I've spent the last few months hitting on my creative process here and there. I've spent them trying to boil down where my ideas start and how I work them out for some sort of semblance of an end. I've really enjoyed the conversations it's sparked and the awareness I've grown as these details were documented. But, just as I settled in to all the way that I make, everything changed.
I opened the shop and messed up the writing routine that I was growing comfortable and cozy in. I have spent evenings alternating between paint and pen. My thoughts are not so much about word counts, but revolve around listings and stats and the next set of quotes waiting in the column of my bullet journal (because that's still the way I'm finding myself organized).
In these changes and fluctuations, I've come up with four new (but not completely novel) observations about my creative process. Observations that I do believe could be relevant and important to your own journey of making.
1. ROUTINE IS GOOD. FLEXIBILITY IS GREAT.
Like I said above, things change. Circumstances, commitments, creative endeavors change over and over again. Each day you could wake up with a new idea or task to conquer than yesterday held. That's the point of the process and it's valuable. So be flexible. But also hold on to a routine. Hold on the essence of routine while changing your tasks like you do your breakfast, lunch and dinner, but maintain the point (in this case, satiating your hunger).
The point is this: use the same concept under different circumstances.
A very practical example of this was switching over from writing the book (which is still in the works if you're wondering what happened) to opening the shop. It shifted me from typing and working through things on Word to painting and writing on paper. I've enjoyed the change in medium, but working to meet a daily word count or editing a specific number of pages is, in fact, irrelevant. However, I must continue to move forward in my process of painting so I started a sketch journal in which I paint, write, draw every day.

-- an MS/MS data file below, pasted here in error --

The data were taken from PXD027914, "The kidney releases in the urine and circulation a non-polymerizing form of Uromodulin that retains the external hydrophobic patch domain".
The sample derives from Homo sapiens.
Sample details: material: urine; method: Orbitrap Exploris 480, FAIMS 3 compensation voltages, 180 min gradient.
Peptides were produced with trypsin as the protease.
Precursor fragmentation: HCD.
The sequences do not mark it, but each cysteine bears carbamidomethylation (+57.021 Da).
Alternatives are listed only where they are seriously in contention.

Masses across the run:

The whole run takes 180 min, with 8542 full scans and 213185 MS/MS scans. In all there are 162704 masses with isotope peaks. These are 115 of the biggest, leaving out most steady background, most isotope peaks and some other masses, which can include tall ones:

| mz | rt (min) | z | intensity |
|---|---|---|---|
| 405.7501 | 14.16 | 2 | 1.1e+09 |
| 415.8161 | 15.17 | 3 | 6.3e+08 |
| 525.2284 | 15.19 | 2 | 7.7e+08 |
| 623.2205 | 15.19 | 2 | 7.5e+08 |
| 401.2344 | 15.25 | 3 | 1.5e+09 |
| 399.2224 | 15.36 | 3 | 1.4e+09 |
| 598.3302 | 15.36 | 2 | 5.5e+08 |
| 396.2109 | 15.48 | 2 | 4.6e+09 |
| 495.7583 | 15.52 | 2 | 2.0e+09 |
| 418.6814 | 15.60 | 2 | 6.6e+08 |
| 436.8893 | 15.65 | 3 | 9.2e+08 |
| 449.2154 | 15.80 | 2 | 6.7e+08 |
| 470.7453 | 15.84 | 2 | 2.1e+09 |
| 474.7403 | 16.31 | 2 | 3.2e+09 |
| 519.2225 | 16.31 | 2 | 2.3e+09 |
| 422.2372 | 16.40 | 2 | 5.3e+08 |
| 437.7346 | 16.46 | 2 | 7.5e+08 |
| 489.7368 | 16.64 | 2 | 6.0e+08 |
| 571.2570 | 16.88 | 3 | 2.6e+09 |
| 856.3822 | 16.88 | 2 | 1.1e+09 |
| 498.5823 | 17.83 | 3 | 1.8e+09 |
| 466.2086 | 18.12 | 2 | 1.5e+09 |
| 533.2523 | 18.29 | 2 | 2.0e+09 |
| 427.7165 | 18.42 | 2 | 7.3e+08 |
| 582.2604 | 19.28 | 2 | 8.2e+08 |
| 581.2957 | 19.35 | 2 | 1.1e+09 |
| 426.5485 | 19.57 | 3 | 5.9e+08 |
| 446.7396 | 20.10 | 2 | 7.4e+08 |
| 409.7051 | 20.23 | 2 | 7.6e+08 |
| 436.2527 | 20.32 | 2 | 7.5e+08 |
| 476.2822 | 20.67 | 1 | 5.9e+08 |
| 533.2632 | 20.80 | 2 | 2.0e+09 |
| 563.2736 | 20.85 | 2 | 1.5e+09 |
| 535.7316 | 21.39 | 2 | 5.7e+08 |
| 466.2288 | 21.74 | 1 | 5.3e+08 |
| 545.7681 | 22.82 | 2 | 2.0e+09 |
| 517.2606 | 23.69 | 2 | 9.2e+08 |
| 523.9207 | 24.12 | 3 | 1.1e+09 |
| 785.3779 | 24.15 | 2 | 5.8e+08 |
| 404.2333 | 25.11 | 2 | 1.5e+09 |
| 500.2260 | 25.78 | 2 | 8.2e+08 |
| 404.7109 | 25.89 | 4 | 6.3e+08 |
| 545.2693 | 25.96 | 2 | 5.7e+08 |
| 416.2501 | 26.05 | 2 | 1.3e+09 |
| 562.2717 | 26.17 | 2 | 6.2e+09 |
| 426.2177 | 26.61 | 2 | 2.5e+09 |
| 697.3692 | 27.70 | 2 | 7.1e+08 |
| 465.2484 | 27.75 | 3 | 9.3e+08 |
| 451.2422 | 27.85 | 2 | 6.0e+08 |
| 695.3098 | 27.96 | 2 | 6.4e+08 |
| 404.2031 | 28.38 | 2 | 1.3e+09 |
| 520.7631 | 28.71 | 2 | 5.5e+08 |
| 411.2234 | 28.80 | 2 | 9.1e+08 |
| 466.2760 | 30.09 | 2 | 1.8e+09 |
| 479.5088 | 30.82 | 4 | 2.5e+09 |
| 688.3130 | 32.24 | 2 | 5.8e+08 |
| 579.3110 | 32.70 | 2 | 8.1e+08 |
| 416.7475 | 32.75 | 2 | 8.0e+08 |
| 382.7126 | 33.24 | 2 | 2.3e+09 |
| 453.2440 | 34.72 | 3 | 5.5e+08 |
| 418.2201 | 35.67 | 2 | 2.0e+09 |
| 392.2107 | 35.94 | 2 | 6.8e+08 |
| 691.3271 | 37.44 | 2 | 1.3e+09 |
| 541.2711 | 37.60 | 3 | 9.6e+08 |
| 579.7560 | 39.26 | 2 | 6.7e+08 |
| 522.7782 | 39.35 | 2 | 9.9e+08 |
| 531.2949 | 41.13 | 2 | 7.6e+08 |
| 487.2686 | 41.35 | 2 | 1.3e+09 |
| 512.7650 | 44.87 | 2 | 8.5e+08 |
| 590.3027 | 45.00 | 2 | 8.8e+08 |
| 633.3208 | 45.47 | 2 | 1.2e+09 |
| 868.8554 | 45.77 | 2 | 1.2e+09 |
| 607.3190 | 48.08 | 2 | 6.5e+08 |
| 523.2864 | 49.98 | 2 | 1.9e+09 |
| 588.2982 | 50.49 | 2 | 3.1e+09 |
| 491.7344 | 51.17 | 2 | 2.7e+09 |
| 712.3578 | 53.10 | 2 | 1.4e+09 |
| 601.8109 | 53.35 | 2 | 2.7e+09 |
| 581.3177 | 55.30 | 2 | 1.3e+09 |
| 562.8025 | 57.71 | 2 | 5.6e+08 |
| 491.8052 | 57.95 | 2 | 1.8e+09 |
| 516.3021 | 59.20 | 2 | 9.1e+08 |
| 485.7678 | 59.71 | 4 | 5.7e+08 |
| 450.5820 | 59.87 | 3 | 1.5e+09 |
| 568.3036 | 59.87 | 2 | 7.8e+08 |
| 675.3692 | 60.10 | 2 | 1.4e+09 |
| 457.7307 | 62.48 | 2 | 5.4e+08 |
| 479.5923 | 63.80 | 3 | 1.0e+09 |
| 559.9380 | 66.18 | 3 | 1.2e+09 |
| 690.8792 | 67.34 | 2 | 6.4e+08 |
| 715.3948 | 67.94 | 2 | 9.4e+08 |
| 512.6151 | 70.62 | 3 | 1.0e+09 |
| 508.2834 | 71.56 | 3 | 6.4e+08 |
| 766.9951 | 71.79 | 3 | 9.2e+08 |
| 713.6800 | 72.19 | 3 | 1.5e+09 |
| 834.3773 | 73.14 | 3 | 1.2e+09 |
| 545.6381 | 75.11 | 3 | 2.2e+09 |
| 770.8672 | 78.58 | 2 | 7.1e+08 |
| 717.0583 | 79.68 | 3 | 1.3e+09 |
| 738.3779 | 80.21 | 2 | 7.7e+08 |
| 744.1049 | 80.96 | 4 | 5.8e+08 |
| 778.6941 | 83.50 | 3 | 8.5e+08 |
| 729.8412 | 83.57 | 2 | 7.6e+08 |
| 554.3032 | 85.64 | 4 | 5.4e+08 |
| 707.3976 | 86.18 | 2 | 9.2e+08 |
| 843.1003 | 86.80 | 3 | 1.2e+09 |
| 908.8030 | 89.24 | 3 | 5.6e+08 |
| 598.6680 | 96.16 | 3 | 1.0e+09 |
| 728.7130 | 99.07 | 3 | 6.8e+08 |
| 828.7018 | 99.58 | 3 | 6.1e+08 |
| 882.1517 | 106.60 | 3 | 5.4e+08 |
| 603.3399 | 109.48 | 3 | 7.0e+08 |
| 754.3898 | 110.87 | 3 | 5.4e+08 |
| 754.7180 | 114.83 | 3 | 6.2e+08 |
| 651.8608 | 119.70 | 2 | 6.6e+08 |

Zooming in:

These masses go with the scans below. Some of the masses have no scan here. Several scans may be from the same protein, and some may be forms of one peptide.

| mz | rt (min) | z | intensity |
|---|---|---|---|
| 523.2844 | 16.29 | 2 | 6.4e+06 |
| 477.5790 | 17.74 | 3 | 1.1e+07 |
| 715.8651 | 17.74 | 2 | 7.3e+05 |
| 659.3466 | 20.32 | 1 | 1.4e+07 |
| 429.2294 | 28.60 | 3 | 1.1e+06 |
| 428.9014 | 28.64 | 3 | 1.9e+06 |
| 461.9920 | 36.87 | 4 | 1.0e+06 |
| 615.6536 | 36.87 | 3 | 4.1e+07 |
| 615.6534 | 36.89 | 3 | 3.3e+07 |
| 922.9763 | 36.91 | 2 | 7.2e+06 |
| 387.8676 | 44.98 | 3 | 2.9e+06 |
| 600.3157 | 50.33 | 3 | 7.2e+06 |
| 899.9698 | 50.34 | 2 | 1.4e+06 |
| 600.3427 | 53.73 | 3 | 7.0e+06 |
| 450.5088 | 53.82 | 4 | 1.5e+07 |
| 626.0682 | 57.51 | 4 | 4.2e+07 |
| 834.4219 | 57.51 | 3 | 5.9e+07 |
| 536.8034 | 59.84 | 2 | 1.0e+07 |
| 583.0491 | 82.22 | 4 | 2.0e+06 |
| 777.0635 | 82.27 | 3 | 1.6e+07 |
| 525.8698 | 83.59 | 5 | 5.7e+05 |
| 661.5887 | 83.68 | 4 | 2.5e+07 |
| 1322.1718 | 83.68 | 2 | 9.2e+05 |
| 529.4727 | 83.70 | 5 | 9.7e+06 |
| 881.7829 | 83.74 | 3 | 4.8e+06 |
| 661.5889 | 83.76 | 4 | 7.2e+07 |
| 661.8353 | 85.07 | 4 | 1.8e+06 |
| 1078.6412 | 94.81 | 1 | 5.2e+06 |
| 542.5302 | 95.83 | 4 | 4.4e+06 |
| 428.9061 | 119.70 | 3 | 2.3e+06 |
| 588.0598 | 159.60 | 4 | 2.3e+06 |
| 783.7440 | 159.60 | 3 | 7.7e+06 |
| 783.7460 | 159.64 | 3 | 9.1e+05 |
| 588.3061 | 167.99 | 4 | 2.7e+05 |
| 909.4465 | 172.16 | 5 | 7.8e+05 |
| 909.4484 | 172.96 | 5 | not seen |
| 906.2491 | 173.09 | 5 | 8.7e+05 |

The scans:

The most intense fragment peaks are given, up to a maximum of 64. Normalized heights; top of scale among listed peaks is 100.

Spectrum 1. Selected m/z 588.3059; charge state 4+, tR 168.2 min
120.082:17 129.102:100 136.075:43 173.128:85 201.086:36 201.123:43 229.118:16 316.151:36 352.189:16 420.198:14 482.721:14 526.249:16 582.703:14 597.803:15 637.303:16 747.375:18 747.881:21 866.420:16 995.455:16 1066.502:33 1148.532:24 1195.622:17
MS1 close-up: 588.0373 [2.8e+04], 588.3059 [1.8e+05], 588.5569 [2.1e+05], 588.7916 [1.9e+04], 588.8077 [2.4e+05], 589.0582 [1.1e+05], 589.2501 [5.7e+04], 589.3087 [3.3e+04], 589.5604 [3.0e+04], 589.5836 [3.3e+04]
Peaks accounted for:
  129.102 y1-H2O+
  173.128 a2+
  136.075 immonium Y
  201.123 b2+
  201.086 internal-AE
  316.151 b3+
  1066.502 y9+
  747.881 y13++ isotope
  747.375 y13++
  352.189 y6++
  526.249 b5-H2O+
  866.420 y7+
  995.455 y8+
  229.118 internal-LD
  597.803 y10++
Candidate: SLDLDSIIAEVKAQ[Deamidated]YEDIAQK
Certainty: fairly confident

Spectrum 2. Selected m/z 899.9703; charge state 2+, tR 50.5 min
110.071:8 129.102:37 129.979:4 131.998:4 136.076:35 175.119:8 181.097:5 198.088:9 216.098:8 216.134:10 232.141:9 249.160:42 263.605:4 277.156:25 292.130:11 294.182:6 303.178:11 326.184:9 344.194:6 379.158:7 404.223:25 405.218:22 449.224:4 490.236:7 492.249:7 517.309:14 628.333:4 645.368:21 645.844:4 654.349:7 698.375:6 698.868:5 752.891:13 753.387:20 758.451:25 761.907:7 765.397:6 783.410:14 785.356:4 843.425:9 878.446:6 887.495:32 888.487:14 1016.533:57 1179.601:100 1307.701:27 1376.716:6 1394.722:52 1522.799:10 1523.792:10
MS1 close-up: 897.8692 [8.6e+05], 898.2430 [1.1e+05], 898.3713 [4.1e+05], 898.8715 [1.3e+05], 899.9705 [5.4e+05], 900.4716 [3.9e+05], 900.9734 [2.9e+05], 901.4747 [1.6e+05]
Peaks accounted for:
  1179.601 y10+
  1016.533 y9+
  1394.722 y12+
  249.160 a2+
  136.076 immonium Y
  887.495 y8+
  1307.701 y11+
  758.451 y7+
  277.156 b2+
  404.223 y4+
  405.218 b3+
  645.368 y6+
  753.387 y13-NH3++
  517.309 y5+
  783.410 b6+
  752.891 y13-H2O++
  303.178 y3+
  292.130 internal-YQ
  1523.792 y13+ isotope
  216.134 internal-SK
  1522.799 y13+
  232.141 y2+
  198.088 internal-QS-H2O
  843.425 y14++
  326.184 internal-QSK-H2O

2. CONSUMPTION MATTERS.
I used to think if I was scrolling through beautiful art on Instagram I'd be as good as gold. I thought if I got a book from the library that challenged me I'd be destined for better writing. But the feed was disheartening my own aesthetic and the book made me dread that time I spend reading in the evenings. So, I ditched them. I ditched them and tried something new.
I varied my feed and my request list from our library. I didn't waste time looking at art that frustrated me, but instead invested seconds in scrolling through a beautifully curated account of abstract art. I didn't push myself through a book that was boring me to death because there are a million more options out there.
Don't eat empty inspiration. You don't subsist on cupcakes alone (but if you do invite me over because we were made to be friends). And neither will your creativity. Empty inspiration won't bring out the best in your process because someone else said it's pretty or worthwhile.
3. YOU NEED STUFF THAT'S JUST YOURS.
We all understand the importance of Me Time. We know that space and time for yourself is key to sanity. But we don't always apply that elsewhere. We don't think about the way we're making and writing and there isn't any "off time" for our process. There's no book or journal or stack of blank pages that holds our sacred practice, the pieces of us that are unpolished and unprepared, but have a goal of one day being beautiful and public.
So, find a surface where you can create in private. Know that you're not made to be forever in the public eye, but that quiet spaces for your art (whether writing or drawing or painting or otherwise) are important, vital, even process-promoting and life-giving.
4. THINK OF YOURSELF AS A CURATOR.
This sounds mad. I know, sounds like madness. But this is my favorite point on this list. You're in charge of your life -what's in it, what doesn't make it, what's loved and what's hated. Think of your mind like a Pinterest board or Instagram feed. Our minds are our greatest inspiration boards, so it's important to know what your aesthetic looks like?
My guess is some of us are based in black and white, others are white backgrounds with bright objects to draw attention, and more still have a modge podge of randomness. All of these are allowed, but realize this: you're in charge of what's there. Mine happens to look like this as of late:
|watercolor flowers | bouquet | wild and free | you are loved | rosemary mule|
The trickiest part of inspiration is realizing that something doesn't fit... I mean, putting that board together for this post was like WHOA.
Now it's time for you to share your greatest creative
revelation of the past few months.